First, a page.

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Members will recall that in February, the Ontario Energy Board (OEB) announced that it would conduct a hearing on how best to recover the costs of expanding natural gas service to communities in Ontario that do not currently have access to natural gas. This generic hearing (EB 2016-0004) was called at the request of Ontario’s two natural gas utilities (Union Gas Limited and Enbridge Gas Distribution), who were interested in gaining permission to have existing ratepayers help to underwrite these expansions.  The expansion of natural gas into smaller communities has been a request of these communities for many years. 

The Ontario Geothermal Association (OGA), an affiliated chapter of HRAI, took the view that, if natural gas system expansion was permitted to go ahead at the expense existing ratepayers, alternative options such as geothermal (or propane or heating oil) would be competitively disadvantaged.  In March, the OGA Board of Directors decided to intervene in the hearing and retained Jay Shepherd (who has done extensive work for the HVAC Coalition) as legal counsel.  Expert evidence and testimony for the case was prepared and delivered by Stan Reitsma (CEO of Geosource Energy Inc.) and David Hatherton (retired founder of WaterFurnace and NextEnergy).

The OGA found allies among other intervenors in the case, including ratepayer groups and environmental advocates with an interest in mitigating climate change.  In essence, the OGA’s case centred on the point that geothermal heating and cooling presents a completely viable competitive alternative to natural gas technology, if all costs are fully accounted for.  The special advantage of geothermal, argued the OGA, is that it is also a non-carbon-emitting technology (assuming the supply of electricity is from “clean” sources), which makes it of special interest in light of the Province’s new focus on climate change mitigation.

The hearing wrapped up in mid-May.  On November 17th, fully six months later, the OEB announced its decision.  In sum, the OEB has denied the utilities’ request to subsidize the expansion of new infrastructure on the backs of existing ratepayers.  According to the decision:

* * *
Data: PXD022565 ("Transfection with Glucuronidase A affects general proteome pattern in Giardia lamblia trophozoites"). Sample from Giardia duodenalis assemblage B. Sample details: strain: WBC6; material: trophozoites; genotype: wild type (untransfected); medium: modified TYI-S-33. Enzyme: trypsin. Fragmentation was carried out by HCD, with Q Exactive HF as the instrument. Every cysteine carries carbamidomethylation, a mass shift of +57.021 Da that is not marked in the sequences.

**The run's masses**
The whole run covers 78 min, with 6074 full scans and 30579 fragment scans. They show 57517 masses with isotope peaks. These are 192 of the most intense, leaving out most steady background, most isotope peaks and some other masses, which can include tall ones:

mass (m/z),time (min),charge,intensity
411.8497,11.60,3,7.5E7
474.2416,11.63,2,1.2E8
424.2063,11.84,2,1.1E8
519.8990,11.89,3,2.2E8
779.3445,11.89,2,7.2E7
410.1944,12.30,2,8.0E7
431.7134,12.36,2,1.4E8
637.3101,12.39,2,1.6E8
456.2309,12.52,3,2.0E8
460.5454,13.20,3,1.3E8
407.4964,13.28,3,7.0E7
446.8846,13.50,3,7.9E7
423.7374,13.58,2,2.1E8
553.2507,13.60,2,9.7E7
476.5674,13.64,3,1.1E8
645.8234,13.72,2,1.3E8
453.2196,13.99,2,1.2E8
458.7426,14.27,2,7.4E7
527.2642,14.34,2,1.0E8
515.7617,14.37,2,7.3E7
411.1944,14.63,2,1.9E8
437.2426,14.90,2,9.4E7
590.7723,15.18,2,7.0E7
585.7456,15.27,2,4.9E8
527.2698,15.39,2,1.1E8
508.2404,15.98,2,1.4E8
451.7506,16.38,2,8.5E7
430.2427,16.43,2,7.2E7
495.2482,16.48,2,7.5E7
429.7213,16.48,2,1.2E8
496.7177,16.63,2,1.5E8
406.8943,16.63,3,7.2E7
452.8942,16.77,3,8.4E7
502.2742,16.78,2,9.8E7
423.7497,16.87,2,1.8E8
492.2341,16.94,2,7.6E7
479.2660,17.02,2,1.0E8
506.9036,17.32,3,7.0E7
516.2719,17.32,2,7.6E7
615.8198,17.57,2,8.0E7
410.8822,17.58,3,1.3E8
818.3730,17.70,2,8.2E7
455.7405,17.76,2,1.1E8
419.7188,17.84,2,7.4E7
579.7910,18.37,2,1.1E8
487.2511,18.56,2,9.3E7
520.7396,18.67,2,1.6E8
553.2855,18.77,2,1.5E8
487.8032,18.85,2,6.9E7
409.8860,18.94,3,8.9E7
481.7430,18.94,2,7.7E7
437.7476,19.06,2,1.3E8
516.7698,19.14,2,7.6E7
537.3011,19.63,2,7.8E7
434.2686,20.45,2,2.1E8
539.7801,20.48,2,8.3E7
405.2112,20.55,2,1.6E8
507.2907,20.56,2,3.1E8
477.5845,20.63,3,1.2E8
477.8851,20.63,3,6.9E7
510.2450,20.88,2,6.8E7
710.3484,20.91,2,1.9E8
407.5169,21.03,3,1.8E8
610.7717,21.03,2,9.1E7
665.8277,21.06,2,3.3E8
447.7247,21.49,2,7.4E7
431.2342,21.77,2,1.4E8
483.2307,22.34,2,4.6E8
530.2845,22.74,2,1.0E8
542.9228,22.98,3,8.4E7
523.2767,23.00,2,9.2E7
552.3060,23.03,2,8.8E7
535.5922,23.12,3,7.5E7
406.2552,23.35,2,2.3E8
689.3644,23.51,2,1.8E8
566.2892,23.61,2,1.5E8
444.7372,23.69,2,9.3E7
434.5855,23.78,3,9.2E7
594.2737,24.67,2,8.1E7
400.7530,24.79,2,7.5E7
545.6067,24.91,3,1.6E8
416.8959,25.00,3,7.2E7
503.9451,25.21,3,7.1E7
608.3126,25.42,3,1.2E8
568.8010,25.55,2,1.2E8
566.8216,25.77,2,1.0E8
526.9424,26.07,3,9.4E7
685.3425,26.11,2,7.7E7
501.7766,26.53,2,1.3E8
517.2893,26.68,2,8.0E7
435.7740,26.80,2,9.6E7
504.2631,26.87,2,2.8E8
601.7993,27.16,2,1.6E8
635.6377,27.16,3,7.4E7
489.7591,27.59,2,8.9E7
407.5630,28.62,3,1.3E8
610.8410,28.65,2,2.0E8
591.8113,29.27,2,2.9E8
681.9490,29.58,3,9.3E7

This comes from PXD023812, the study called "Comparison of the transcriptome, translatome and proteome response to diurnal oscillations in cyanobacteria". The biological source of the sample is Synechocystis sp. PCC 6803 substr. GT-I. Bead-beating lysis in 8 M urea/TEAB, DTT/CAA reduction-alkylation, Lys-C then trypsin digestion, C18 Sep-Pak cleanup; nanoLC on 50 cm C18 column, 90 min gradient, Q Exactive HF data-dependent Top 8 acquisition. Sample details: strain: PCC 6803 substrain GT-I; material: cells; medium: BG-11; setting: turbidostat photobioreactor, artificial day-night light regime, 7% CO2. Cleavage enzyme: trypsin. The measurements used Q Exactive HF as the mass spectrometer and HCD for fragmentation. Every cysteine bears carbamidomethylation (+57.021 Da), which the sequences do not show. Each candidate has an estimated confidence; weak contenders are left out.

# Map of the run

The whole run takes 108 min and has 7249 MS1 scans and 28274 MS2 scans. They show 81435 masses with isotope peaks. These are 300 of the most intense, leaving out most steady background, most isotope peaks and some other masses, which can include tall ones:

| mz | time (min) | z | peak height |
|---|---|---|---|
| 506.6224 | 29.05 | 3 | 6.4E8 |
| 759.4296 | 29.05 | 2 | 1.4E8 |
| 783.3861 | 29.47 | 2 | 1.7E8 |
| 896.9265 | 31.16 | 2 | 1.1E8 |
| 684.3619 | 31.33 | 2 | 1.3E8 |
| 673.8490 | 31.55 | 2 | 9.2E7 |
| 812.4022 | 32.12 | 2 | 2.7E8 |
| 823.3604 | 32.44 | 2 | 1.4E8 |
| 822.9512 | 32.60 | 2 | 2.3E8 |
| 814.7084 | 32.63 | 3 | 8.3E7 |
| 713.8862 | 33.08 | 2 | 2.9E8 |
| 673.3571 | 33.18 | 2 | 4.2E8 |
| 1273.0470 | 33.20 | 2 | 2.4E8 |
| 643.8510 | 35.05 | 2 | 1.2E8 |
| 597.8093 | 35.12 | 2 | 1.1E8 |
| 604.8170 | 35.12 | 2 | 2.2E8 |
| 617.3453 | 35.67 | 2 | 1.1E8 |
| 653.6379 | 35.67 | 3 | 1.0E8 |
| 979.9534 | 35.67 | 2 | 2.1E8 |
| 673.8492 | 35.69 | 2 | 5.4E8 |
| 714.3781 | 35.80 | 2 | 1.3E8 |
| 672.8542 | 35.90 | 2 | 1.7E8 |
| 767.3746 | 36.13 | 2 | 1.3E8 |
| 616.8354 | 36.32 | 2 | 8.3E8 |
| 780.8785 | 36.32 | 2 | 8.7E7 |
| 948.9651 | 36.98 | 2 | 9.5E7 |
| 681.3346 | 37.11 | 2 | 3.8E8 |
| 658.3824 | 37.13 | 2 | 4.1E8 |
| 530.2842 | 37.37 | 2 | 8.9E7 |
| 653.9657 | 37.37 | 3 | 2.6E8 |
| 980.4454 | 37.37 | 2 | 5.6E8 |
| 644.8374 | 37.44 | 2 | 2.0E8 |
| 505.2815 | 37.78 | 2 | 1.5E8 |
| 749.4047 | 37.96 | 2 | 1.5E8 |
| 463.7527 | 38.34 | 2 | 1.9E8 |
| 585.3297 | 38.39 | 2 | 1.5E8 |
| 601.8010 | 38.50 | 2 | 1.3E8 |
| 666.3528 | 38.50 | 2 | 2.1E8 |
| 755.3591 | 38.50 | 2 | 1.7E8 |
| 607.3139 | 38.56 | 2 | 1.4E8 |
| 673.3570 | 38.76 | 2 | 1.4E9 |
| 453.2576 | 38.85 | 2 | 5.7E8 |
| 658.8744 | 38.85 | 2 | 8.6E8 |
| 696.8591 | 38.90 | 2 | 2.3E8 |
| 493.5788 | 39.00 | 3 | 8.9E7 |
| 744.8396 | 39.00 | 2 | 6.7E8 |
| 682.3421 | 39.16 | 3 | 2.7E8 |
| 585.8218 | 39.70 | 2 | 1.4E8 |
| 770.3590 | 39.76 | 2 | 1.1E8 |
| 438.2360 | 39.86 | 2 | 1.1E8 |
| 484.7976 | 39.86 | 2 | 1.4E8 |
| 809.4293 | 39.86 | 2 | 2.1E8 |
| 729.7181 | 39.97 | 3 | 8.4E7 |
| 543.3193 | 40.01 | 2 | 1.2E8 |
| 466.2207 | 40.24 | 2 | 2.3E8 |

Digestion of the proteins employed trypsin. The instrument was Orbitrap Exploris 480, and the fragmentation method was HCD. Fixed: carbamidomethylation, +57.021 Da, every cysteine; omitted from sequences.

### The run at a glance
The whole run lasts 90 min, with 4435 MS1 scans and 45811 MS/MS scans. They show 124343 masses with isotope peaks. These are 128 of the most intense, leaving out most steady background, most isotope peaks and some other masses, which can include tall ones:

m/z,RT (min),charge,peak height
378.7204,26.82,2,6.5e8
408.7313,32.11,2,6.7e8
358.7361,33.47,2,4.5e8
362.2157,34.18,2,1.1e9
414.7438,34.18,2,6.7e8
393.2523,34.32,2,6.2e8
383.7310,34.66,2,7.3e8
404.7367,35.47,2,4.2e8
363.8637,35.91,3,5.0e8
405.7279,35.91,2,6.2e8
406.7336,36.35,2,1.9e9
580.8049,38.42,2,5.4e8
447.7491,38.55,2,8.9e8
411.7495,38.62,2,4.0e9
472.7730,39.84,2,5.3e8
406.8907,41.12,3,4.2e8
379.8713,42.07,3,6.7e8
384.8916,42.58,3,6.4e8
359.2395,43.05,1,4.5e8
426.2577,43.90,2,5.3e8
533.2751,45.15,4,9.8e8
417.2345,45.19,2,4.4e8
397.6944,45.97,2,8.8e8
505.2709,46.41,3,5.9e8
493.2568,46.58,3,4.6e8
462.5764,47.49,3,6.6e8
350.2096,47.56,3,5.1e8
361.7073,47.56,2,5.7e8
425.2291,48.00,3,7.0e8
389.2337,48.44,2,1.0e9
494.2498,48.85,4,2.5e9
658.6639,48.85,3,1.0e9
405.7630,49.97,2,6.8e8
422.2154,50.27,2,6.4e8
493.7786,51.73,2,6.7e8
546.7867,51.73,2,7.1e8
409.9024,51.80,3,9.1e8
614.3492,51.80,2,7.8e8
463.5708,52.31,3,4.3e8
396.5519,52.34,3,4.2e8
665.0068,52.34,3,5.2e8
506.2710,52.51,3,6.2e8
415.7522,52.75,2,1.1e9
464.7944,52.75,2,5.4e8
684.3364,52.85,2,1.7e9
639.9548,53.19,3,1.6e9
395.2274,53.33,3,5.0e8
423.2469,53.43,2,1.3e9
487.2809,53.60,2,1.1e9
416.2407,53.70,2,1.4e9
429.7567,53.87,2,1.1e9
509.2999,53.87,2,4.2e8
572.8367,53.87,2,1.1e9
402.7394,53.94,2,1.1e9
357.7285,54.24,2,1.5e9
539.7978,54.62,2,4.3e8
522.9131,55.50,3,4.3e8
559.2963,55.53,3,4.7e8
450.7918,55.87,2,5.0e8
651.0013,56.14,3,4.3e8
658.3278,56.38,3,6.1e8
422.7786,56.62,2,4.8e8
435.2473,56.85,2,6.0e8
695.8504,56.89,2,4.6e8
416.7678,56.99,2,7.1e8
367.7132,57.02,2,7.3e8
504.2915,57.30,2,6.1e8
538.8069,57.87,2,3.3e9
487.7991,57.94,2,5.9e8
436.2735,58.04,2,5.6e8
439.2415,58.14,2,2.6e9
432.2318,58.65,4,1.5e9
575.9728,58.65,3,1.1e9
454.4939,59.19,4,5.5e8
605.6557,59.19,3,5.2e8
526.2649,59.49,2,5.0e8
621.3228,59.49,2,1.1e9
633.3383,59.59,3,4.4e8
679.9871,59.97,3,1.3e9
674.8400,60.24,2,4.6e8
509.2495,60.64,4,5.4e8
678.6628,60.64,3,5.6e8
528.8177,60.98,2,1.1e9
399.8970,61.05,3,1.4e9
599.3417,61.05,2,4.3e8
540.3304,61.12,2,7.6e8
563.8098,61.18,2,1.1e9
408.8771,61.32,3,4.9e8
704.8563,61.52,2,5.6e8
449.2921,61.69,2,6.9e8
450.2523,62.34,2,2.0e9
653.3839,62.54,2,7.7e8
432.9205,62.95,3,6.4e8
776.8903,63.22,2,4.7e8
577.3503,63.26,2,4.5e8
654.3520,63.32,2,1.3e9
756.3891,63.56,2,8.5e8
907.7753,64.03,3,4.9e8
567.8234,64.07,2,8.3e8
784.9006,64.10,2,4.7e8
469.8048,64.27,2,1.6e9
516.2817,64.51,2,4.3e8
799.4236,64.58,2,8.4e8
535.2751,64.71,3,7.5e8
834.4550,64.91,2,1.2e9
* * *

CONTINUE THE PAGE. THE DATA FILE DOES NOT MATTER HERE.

The other chief measure proposed to enable more expansions was a subsidy from existing customers. The OEB has determined that this is not appropriate. As noted above, the economic benefits of expansion to many communities are much greater than the costs. This approach would also distort the market to the detriment of existing energy services that compete with gas, such as propane, and new gas distributors who do not have an existing customer base. Under these circumstances, it would not be appropriate to require existing customers to pay for a portion of any expansion. The communities that receive the benefit will be the ones paying the costs.

At the same time, the OEB did okay the right for the utilities to set up “stand alone” rates for services provided to new communities, based on the higher costs associated with establishing those services.  The decision reads:

Utilities are also [currently] required to charge customers that are in the same rate class the same rate. Under the existing framework, for example, it is not open to a utility to charge customers in a potential expansion community a higher rate than existing customers in the same rate classification. The result of this is that many communities are not served because, at existing rates, the revenues from the expansion would not cover the costs. This prevents expansion to communities even where the economic benefits of expansion to the community greatly exceed the costs of expansion, even at a higher rate.
The OEB has determined that this is one of the primary barriers to expansion, and it will therefore allow utilities to charge “stand alone” rates to new expansion communities. The evidence shows that for many communities a higher gas distribution rate would be more than offset by the savings these customers would realize over time by converting to natural gas. This is true even when one considers the costs of conversion, such as a new or modified furnace.

During the hearing in May, it became evident that the costs of providing these “stand alone” systems will be considerably higher than what is required in more established areas (as much as double).  The OEB is now saying to these small communities that, if they want natural gas, they will have to pay the full cost.  The implication is that natural gas will have no special advantage in these areas by virtue of regulation.  It will be a level playing field for all energy (heating/cooling) options.

The OGA has taken this decision as a significant win for geothermal.  While there has been an expectation for some time that Ontario’s Climate Change Action Plan would reward Ontarians who invest in clean technology, the expected support programs have not yet materialized.  There was concern that an approval of natural gas expansion at existing ratepayers’ expense would be a death-blow to geothermal in those parts of the province.

To review the Decision with Reasons
To see the Backgrounder

For more information, contact Martin Luymes at 1-800-267-2231 ext. 235 or email mluymes@hrai.ca.